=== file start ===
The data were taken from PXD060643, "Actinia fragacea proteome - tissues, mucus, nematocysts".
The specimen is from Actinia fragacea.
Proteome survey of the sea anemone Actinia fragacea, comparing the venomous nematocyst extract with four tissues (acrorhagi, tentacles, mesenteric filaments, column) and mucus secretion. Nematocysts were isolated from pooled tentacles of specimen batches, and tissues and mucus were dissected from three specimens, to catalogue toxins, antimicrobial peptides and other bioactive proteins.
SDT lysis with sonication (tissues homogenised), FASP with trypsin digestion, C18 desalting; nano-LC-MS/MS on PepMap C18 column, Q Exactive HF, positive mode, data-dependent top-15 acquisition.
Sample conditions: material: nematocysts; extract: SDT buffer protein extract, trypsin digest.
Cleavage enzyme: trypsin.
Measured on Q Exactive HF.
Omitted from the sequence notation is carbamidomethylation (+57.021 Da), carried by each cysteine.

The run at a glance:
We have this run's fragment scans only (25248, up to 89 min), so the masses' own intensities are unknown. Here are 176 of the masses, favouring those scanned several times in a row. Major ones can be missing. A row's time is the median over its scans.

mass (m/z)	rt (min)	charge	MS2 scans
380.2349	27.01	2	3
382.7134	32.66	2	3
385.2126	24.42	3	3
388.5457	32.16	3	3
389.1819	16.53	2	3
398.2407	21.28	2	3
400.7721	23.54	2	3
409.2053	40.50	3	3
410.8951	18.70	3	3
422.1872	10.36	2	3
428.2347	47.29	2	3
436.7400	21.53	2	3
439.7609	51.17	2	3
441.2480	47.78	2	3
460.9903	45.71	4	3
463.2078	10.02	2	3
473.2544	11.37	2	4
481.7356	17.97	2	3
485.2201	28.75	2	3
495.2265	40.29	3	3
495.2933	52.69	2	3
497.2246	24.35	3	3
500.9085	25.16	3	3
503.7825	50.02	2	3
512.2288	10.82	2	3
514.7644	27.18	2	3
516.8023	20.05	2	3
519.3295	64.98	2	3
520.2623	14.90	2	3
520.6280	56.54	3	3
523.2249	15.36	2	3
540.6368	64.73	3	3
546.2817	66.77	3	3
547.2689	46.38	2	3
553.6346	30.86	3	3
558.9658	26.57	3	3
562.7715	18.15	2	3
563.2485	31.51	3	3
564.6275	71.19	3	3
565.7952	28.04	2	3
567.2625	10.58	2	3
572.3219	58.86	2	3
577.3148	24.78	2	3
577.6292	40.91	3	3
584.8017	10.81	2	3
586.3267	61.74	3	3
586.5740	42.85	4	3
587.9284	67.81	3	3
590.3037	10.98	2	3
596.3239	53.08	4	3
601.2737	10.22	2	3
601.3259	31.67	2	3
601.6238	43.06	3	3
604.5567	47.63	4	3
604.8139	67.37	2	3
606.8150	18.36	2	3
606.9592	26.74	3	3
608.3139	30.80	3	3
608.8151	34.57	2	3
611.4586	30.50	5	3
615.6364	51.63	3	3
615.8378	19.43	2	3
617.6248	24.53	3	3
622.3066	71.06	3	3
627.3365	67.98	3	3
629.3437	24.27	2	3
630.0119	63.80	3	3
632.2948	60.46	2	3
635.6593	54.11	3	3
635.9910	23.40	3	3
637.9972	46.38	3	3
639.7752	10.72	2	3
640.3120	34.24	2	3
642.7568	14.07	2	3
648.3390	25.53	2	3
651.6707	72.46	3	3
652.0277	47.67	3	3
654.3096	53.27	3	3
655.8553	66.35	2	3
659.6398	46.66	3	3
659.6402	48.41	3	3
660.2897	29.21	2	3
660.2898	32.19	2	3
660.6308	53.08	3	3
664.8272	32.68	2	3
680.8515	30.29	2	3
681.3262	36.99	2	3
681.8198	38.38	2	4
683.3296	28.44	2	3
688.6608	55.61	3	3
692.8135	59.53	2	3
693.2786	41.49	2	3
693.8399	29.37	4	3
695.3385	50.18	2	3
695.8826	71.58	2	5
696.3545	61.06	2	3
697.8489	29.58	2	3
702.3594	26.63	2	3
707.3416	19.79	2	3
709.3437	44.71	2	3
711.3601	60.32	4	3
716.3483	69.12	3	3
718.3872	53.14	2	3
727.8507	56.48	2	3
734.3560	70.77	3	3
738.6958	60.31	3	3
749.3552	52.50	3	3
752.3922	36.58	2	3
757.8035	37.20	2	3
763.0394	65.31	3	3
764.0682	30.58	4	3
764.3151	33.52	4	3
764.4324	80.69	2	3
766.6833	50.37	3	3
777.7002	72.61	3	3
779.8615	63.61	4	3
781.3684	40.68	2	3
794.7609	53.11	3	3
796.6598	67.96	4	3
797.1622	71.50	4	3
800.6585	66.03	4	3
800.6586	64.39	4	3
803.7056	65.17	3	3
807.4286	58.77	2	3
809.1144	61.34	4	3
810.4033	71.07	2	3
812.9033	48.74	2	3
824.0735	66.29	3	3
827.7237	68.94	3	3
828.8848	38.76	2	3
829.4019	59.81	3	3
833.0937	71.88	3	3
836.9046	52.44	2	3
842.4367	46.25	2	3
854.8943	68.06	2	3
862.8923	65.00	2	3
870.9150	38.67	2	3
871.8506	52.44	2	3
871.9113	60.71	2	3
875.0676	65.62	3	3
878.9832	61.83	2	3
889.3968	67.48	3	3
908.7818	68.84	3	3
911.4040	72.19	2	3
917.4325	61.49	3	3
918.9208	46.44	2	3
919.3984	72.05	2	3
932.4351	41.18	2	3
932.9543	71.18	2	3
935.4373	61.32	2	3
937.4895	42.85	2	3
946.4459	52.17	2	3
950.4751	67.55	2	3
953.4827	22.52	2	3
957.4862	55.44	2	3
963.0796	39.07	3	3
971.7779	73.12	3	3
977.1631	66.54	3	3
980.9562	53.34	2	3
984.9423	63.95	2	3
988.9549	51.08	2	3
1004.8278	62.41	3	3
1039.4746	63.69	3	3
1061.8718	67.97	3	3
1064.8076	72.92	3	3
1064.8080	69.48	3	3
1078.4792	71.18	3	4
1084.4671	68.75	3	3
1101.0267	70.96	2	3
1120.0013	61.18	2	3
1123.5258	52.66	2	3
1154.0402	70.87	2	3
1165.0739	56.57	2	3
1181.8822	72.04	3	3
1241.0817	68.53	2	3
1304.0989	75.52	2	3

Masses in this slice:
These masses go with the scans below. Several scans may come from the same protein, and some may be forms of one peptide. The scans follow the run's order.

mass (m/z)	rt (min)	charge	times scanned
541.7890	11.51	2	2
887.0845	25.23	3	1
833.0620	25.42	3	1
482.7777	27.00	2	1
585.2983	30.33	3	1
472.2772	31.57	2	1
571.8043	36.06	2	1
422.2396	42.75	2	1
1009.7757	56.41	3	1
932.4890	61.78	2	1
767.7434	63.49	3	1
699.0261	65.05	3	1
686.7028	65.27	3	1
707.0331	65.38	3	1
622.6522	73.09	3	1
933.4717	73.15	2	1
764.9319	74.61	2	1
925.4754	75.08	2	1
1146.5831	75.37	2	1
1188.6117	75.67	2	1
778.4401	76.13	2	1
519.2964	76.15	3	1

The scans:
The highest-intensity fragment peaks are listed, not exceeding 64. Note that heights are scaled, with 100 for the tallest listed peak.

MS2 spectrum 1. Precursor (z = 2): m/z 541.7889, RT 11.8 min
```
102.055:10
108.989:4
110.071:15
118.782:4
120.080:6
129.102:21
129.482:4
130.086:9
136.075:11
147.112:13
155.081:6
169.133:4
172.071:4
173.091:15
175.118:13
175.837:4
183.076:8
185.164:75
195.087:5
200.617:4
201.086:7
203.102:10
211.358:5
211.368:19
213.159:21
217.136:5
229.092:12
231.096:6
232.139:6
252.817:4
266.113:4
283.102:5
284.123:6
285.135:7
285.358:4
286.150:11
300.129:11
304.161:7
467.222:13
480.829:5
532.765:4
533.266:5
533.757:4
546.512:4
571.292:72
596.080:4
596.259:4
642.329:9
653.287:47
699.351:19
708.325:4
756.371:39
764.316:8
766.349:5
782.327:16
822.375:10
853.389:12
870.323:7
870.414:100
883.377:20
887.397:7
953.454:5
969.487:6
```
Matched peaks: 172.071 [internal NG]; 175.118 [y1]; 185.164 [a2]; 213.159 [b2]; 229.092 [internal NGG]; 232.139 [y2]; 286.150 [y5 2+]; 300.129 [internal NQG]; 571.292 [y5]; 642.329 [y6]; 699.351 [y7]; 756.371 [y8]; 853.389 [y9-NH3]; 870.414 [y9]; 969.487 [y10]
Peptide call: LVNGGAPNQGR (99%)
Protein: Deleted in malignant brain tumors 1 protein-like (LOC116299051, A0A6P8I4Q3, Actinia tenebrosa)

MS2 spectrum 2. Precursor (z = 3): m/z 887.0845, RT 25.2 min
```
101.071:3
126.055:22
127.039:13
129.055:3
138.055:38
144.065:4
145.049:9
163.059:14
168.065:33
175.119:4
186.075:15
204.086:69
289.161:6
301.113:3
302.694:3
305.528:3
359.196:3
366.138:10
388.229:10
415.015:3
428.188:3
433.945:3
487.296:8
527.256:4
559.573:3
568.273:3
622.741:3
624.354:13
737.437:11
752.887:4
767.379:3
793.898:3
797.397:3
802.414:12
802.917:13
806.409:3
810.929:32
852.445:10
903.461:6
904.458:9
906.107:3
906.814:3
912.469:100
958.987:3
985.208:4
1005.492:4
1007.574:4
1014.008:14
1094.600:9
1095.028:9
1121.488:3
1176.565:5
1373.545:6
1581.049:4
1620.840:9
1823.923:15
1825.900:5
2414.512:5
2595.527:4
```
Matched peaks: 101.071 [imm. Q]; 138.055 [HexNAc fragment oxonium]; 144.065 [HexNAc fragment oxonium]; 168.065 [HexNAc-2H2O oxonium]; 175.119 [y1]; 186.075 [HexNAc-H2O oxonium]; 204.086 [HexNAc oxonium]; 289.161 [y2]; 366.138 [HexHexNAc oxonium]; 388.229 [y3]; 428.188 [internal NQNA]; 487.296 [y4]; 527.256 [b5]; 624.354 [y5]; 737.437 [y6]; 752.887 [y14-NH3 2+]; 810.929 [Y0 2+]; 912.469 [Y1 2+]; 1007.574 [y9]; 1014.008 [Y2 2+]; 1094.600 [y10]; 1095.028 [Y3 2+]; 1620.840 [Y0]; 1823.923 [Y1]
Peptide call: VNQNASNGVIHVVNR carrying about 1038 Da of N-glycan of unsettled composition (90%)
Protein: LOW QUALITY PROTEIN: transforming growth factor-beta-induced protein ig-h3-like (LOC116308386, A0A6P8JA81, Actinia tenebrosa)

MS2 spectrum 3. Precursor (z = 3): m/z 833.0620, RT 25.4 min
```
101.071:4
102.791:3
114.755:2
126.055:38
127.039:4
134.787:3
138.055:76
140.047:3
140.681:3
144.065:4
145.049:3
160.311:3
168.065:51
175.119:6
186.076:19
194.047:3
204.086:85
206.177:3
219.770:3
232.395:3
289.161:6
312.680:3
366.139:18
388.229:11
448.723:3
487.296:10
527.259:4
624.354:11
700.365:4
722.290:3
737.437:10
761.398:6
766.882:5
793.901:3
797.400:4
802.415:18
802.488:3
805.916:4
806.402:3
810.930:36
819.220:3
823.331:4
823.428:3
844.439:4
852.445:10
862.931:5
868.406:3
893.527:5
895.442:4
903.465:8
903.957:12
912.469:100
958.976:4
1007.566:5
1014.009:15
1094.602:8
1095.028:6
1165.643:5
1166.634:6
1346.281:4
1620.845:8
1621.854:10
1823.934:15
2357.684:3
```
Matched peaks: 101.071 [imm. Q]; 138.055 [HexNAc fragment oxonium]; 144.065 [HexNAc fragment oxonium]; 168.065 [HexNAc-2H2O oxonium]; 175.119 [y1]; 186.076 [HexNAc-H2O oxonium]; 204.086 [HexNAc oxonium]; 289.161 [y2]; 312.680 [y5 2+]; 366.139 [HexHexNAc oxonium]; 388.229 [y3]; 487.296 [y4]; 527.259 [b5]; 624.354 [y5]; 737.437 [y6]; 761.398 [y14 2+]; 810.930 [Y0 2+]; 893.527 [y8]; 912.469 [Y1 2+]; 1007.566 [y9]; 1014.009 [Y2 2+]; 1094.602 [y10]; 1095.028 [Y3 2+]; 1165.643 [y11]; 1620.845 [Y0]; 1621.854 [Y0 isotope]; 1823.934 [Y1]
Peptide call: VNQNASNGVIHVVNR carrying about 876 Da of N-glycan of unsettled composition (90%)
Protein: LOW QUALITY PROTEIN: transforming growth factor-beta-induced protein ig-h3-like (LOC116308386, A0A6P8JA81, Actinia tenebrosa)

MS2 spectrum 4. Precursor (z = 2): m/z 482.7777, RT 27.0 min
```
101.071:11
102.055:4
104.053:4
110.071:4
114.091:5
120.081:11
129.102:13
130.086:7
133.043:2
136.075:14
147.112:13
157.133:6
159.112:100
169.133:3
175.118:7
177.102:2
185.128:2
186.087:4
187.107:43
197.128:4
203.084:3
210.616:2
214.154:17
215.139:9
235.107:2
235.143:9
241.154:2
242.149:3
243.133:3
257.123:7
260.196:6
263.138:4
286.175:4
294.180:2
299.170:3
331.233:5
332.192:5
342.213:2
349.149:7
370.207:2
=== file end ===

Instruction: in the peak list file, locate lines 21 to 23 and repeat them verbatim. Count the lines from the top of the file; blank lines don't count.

422.1872	10.36	2	3
428.2347	47.29	2	3
436.7400	21.53	2	3